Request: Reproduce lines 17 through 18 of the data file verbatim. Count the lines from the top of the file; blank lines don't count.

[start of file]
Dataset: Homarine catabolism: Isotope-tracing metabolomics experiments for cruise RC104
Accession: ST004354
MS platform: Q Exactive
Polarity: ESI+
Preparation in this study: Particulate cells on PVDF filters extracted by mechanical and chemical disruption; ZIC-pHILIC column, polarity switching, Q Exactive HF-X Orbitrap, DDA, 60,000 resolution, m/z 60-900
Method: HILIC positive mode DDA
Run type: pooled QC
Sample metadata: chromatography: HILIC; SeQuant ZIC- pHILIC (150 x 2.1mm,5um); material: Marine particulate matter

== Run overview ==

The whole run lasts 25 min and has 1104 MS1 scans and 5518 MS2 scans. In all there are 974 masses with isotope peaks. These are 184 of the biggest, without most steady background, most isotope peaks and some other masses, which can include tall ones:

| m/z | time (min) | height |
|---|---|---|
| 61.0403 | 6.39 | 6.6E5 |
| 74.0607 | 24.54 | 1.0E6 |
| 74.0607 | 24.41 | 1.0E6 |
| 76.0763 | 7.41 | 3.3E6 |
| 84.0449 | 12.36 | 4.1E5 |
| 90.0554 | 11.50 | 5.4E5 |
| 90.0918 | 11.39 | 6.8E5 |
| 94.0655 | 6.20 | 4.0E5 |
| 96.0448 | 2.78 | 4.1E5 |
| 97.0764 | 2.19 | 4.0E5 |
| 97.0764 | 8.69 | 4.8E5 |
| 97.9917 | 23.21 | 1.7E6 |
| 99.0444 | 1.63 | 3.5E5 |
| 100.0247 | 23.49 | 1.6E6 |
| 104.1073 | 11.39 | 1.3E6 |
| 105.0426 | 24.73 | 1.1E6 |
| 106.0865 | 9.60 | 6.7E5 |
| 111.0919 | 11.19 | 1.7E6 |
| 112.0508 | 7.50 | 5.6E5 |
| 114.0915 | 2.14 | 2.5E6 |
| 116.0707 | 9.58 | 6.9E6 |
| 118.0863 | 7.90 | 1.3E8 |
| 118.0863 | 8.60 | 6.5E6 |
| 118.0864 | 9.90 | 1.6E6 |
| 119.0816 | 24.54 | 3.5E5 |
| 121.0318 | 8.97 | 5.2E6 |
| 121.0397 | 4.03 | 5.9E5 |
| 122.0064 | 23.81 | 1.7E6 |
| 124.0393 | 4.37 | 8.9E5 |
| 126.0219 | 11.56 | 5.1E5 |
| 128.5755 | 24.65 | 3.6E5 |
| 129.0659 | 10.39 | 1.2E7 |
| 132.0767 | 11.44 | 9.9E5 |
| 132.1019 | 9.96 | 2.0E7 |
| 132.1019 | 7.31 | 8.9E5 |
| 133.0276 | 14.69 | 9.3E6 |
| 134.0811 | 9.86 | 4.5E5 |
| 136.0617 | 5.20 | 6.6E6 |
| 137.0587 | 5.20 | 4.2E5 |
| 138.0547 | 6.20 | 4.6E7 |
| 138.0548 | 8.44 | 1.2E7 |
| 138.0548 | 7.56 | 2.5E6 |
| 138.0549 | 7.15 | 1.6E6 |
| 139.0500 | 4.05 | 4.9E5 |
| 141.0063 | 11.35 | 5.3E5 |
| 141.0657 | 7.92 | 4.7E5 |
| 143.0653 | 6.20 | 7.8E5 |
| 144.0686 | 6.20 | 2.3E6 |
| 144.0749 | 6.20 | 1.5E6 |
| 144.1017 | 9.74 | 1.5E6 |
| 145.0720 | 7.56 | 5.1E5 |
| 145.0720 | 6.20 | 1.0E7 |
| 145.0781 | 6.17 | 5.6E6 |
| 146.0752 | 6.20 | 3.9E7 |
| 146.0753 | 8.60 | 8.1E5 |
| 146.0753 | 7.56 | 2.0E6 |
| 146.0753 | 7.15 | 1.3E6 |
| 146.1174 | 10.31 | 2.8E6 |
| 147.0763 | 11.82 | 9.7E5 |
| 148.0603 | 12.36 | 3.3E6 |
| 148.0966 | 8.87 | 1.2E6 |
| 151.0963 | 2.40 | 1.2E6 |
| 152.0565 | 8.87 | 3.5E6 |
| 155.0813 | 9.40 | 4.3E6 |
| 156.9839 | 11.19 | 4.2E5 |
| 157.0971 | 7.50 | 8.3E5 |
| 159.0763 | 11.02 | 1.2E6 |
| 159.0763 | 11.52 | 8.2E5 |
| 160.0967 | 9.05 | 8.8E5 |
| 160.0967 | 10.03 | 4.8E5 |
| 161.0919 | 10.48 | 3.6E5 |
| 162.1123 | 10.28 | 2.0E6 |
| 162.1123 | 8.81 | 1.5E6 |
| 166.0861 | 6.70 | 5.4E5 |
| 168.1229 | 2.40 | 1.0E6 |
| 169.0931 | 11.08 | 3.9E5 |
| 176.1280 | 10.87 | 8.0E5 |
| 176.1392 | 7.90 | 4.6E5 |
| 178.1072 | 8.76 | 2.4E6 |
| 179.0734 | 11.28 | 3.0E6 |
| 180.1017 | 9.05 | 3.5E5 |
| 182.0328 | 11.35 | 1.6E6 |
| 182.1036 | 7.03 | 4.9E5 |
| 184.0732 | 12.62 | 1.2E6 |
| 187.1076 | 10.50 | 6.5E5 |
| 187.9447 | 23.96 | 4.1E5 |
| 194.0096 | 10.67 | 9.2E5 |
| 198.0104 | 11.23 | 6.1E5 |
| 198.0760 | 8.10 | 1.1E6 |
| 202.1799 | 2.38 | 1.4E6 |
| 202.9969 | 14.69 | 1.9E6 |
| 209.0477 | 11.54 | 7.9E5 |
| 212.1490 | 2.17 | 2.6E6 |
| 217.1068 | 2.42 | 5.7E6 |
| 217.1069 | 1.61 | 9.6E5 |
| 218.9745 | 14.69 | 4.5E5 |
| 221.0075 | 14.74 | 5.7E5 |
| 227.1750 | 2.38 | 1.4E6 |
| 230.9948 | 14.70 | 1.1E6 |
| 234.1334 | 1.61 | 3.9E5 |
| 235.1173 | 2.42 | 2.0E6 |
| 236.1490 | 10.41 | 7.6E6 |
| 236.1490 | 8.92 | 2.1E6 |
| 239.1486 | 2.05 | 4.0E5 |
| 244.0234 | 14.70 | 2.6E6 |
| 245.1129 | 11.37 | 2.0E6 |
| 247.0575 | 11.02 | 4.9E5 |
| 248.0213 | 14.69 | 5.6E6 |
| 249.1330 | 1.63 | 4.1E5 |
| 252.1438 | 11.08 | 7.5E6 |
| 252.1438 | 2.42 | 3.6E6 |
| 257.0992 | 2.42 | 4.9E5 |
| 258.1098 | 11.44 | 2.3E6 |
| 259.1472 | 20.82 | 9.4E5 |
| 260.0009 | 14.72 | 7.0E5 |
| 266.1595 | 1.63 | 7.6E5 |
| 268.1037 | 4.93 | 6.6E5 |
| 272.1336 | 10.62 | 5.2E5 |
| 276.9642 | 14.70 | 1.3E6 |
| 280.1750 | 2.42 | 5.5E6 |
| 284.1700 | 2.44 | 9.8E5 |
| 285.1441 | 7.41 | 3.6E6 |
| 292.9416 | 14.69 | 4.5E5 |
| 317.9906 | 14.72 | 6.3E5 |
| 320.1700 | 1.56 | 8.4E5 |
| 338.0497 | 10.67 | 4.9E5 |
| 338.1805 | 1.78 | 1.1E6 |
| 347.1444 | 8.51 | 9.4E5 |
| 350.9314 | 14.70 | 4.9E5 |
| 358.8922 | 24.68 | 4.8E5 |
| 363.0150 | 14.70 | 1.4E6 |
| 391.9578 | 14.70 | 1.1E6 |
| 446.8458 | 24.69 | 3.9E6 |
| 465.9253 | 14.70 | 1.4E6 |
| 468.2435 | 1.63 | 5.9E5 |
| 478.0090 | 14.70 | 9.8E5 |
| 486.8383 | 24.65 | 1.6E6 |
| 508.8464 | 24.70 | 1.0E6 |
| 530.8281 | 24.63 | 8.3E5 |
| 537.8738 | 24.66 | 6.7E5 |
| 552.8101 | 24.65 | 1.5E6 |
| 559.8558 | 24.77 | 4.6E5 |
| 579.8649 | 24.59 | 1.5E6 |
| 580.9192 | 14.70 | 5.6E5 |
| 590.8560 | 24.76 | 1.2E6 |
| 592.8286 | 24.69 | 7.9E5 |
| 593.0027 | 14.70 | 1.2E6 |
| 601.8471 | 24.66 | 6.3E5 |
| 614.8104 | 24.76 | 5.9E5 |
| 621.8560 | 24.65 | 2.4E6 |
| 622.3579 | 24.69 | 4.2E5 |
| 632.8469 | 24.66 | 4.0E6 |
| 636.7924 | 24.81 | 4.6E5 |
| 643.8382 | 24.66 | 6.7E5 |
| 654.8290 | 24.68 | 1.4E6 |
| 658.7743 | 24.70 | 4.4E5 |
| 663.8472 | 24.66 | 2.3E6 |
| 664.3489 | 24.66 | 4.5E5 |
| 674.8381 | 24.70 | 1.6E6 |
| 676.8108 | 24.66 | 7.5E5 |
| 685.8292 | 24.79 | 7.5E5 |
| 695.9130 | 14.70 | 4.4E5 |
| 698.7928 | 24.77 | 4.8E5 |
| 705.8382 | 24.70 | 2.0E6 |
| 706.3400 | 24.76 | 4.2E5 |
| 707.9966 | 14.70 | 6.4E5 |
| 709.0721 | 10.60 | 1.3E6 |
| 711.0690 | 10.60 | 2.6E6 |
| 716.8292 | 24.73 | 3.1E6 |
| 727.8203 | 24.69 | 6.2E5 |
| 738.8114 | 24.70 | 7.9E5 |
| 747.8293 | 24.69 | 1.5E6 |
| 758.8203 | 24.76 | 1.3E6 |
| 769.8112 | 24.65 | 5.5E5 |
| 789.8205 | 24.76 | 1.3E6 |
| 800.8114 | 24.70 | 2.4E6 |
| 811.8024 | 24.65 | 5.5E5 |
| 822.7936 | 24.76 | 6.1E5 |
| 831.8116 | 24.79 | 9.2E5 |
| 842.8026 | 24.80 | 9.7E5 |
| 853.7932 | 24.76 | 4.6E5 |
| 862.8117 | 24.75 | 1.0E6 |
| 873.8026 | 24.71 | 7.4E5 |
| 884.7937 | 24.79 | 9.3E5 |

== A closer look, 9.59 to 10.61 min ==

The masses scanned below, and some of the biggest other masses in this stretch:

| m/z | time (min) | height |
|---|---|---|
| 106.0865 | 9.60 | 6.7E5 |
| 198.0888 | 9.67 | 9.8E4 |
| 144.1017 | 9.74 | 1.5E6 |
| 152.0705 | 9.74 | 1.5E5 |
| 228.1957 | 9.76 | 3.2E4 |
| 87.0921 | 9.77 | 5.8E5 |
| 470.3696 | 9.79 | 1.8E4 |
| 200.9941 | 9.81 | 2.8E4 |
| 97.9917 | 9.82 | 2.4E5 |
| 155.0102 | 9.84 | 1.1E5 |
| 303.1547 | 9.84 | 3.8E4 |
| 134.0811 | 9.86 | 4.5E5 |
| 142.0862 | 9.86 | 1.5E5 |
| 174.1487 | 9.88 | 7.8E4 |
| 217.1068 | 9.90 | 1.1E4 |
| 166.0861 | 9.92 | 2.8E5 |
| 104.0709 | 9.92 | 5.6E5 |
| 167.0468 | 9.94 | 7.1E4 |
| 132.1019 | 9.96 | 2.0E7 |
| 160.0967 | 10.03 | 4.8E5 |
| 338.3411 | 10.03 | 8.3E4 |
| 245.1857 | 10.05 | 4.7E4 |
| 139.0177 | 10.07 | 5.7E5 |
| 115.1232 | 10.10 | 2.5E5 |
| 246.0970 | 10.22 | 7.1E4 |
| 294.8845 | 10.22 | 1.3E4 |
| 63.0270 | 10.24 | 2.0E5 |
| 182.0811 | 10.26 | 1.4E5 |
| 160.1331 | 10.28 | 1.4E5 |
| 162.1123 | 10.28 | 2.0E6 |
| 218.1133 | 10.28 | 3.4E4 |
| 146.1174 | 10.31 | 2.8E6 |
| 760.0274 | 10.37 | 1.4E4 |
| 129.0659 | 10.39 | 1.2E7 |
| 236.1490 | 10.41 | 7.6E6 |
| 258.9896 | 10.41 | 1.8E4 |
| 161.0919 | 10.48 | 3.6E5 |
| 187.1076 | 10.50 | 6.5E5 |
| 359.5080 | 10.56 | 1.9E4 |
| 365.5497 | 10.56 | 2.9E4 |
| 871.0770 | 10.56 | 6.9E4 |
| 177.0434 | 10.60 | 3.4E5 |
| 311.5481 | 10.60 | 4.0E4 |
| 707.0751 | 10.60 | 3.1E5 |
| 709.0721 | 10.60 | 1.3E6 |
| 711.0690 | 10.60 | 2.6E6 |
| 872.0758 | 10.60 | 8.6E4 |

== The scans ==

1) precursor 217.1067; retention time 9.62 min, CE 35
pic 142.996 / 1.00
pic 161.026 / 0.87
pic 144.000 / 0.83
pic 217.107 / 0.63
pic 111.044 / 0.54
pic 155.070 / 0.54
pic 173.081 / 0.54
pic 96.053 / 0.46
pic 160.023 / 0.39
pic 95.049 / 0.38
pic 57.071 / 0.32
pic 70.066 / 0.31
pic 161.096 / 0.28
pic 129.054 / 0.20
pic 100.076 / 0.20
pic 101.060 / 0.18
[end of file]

| 84.0449 | 12.36 | 4.1E5 |
| 90.0554 | 11.50 | 5.4E5 |